The CEO of Man Group Luke Ellis compared crypto to tulip bulbs, saying it has “no inherent worth whatsoever.”
The comments made by Man Group CEO Luke Ellis in an interview with the Financial Times highlight an irony of today’s trade-in cryptocurrencies: much of market action involves participants who doubt their ultimate utility.
“If you look at cryptocurrencies as a whole, it is a pure trading instrument. There is no inherent worth in it whatsoever. It’s a tulip bulb,” said. It also referred to the flower that became the focus of a 17th century Dutch Financial mania.
London-based Man Group, the world’s largest publicly listed hedge fund company, does however, trade crypto “it known for using quantitative models that seek to profit from pricing anomalies and trends in the markets.”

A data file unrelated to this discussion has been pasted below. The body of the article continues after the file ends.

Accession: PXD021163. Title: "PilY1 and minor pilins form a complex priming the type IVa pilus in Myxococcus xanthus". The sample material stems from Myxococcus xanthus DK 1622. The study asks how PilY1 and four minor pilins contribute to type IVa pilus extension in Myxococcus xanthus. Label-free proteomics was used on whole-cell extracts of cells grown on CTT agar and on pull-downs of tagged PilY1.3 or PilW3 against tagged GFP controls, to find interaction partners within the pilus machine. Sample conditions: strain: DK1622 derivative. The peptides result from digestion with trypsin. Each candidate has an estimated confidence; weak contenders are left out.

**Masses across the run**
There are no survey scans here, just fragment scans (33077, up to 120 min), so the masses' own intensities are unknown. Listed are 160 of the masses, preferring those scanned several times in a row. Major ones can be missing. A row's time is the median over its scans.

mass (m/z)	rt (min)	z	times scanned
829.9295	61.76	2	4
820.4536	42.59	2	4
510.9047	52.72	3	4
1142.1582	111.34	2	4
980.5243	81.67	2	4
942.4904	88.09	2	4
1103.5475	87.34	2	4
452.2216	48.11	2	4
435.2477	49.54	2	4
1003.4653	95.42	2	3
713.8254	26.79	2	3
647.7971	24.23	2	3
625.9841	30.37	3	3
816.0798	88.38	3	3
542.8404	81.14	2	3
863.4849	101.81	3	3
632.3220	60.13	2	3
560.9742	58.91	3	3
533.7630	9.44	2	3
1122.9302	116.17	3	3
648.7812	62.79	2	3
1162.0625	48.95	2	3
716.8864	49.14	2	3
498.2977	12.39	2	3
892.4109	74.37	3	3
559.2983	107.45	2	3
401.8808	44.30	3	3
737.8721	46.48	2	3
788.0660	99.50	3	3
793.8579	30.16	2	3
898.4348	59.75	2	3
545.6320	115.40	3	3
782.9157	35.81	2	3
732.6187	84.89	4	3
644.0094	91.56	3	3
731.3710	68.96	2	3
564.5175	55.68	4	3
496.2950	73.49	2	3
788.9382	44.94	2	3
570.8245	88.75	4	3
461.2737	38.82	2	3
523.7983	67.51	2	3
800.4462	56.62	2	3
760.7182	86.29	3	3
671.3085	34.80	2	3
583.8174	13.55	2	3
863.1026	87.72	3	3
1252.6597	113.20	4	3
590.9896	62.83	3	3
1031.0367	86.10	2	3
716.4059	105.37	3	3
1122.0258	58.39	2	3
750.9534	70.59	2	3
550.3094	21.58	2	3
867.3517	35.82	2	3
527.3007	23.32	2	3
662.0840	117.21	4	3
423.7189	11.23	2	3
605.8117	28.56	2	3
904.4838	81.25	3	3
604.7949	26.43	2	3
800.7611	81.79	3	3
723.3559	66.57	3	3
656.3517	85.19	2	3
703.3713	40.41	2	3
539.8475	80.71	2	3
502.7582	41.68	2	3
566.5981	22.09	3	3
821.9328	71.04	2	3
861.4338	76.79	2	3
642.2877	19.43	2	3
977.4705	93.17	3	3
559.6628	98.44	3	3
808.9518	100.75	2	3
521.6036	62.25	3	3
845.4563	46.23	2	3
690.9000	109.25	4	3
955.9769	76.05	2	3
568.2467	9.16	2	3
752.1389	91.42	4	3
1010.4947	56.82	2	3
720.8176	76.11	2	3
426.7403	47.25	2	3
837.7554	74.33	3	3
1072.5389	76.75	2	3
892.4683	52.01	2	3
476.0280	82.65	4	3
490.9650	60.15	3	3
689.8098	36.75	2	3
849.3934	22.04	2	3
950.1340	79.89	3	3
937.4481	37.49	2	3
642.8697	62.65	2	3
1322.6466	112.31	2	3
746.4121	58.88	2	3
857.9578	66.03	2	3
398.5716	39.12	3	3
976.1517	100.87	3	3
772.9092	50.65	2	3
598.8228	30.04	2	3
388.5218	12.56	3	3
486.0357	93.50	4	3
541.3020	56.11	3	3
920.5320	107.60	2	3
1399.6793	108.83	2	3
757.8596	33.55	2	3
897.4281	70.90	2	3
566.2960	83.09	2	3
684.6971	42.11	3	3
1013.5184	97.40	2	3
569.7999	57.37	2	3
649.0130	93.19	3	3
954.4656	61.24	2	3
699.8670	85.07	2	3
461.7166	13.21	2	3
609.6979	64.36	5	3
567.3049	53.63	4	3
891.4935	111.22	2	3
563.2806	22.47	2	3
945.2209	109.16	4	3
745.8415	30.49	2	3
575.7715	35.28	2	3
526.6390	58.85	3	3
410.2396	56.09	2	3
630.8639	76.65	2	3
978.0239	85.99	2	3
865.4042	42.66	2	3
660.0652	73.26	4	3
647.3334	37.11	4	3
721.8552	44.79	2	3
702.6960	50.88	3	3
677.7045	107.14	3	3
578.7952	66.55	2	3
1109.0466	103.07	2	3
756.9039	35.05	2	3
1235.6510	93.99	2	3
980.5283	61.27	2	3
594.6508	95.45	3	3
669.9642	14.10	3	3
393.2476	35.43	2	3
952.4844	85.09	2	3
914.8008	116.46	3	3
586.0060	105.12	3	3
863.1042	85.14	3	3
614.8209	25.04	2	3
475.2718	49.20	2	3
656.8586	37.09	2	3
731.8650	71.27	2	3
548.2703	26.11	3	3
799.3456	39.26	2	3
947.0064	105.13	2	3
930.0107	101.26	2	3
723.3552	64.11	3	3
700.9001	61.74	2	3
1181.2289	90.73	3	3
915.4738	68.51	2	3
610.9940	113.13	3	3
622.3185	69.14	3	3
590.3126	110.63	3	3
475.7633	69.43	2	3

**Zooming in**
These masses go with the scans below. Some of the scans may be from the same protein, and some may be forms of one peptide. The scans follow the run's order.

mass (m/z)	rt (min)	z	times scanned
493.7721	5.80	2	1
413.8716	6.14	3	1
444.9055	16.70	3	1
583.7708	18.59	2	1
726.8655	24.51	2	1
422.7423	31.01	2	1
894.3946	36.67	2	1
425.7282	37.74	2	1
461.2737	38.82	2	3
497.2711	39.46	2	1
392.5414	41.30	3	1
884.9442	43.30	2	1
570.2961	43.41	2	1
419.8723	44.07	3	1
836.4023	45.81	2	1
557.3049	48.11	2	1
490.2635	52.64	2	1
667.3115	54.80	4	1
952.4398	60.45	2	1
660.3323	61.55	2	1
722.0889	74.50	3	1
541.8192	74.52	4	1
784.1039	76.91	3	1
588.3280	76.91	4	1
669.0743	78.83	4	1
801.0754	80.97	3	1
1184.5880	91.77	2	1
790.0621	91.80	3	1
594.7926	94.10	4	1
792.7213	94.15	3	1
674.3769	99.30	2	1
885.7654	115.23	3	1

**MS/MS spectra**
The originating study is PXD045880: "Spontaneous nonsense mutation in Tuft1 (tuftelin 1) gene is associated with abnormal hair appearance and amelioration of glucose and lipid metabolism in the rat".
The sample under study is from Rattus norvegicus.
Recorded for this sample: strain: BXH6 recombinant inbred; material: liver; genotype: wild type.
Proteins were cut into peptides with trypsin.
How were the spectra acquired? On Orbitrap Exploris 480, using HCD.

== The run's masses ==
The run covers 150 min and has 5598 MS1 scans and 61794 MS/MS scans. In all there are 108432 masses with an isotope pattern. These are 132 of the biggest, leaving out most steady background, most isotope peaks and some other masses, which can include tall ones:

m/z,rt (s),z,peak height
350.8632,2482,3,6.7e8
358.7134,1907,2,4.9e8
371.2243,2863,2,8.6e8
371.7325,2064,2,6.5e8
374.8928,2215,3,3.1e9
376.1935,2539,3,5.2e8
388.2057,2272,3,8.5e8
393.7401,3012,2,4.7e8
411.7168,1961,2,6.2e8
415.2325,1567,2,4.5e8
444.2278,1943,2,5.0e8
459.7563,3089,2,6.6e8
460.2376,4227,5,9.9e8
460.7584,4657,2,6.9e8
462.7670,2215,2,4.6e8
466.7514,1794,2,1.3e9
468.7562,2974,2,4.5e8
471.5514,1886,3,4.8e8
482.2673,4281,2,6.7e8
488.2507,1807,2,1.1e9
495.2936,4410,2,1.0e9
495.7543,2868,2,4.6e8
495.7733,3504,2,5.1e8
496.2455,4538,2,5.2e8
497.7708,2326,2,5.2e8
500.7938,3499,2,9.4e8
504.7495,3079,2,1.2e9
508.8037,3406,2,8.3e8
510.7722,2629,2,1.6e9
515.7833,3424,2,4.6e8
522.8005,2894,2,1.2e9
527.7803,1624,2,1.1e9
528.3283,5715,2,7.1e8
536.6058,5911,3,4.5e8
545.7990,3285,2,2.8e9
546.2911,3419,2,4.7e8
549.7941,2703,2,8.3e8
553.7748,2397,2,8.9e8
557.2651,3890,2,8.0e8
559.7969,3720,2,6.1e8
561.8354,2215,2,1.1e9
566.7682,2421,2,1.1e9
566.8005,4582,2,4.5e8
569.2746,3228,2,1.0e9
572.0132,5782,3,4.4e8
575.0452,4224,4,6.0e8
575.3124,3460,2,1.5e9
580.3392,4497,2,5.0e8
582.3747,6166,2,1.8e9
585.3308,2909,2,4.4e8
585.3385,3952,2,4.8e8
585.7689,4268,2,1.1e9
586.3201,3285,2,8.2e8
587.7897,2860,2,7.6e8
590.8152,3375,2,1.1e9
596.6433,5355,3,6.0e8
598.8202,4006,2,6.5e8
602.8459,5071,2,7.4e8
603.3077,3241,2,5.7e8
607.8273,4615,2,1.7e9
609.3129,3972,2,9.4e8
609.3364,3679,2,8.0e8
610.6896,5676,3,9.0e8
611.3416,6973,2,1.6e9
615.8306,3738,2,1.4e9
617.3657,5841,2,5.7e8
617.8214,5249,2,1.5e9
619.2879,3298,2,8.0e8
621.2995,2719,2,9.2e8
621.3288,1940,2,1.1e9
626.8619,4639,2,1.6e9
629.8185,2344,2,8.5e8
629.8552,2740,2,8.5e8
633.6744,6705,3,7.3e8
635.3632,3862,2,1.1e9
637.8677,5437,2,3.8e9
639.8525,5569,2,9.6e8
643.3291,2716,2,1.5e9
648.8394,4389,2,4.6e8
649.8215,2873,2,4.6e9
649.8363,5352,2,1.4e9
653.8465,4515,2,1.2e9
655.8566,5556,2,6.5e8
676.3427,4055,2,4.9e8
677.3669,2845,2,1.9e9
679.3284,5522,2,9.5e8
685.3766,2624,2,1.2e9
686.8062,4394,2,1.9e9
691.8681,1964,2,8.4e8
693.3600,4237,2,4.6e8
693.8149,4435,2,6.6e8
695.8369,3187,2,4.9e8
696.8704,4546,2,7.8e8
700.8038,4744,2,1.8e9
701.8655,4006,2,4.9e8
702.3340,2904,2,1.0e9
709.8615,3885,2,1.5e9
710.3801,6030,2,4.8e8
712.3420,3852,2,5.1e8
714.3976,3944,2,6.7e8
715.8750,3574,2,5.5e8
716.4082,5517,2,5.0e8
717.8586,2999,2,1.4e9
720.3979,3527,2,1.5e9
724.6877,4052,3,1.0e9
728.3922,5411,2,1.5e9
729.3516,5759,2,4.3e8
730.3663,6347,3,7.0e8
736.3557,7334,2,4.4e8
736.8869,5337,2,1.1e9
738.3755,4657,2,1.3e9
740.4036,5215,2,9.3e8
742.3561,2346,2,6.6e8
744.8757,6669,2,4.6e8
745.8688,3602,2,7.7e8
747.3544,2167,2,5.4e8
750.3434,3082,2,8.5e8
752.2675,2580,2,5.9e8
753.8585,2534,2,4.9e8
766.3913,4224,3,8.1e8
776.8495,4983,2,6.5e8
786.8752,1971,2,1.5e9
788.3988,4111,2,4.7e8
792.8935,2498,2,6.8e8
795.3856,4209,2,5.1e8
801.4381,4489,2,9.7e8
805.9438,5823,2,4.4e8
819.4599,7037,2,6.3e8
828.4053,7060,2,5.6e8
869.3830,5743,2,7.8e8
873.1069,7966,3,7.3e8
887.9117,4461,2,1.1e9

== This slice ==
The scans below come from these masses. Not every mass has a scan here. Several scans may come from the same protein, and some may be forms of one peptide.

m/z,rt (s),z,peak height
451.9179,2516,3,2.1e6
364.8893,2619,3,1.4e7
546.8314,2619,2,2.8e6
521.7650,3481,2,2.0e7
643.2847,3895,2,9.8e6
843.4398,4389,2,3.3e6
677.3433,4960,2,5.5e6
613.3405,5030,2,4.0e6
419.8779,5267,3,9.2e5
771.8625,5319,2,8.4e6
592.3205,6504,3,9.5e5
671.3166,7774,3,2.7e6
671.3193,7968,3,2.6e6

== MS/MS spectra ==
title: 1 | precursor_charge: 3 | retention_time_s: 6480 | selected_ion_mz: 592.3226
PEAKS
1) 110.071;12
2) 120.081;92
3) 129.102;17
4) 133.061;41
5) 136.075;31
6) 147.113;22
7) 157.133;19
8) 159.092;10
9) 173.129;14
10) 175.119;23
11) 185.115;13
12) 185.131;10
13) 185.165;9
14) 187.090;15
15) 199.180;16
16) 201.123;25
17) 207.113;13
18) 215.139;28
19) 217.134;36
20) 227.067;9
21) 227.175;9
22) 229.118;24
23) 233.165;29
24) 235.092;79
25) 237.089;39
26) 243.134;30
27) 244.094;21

According to Ellis, the hedge fund does not offer crypto as an “asset management product.” And said cryptocurrencies were one of the “probably 800 markets we trade today on top of 15,000 stocks and thousands of credits.”
“We like to be long and short depending on what the models say is likely to happen to the market and we will trade it long and short just as happily and in a big size as market liquidity lets you trade,” he said. “We trade S&P futures all the way to sushi rice futures.”
Ellis also identified inflation as a significant reason why cryptocurrencies are becoming more popular within asset portfolios. He has previously called a bitcoin trading instrument rather than a long-term asset allocation.
“I think we stay in a world of very low rates until central banks lose control and when they lose control, it’s not going to be fun,” he said. “For some of the strategies we trade, we might do very well. But that doesn’t mean it’s a good thing.”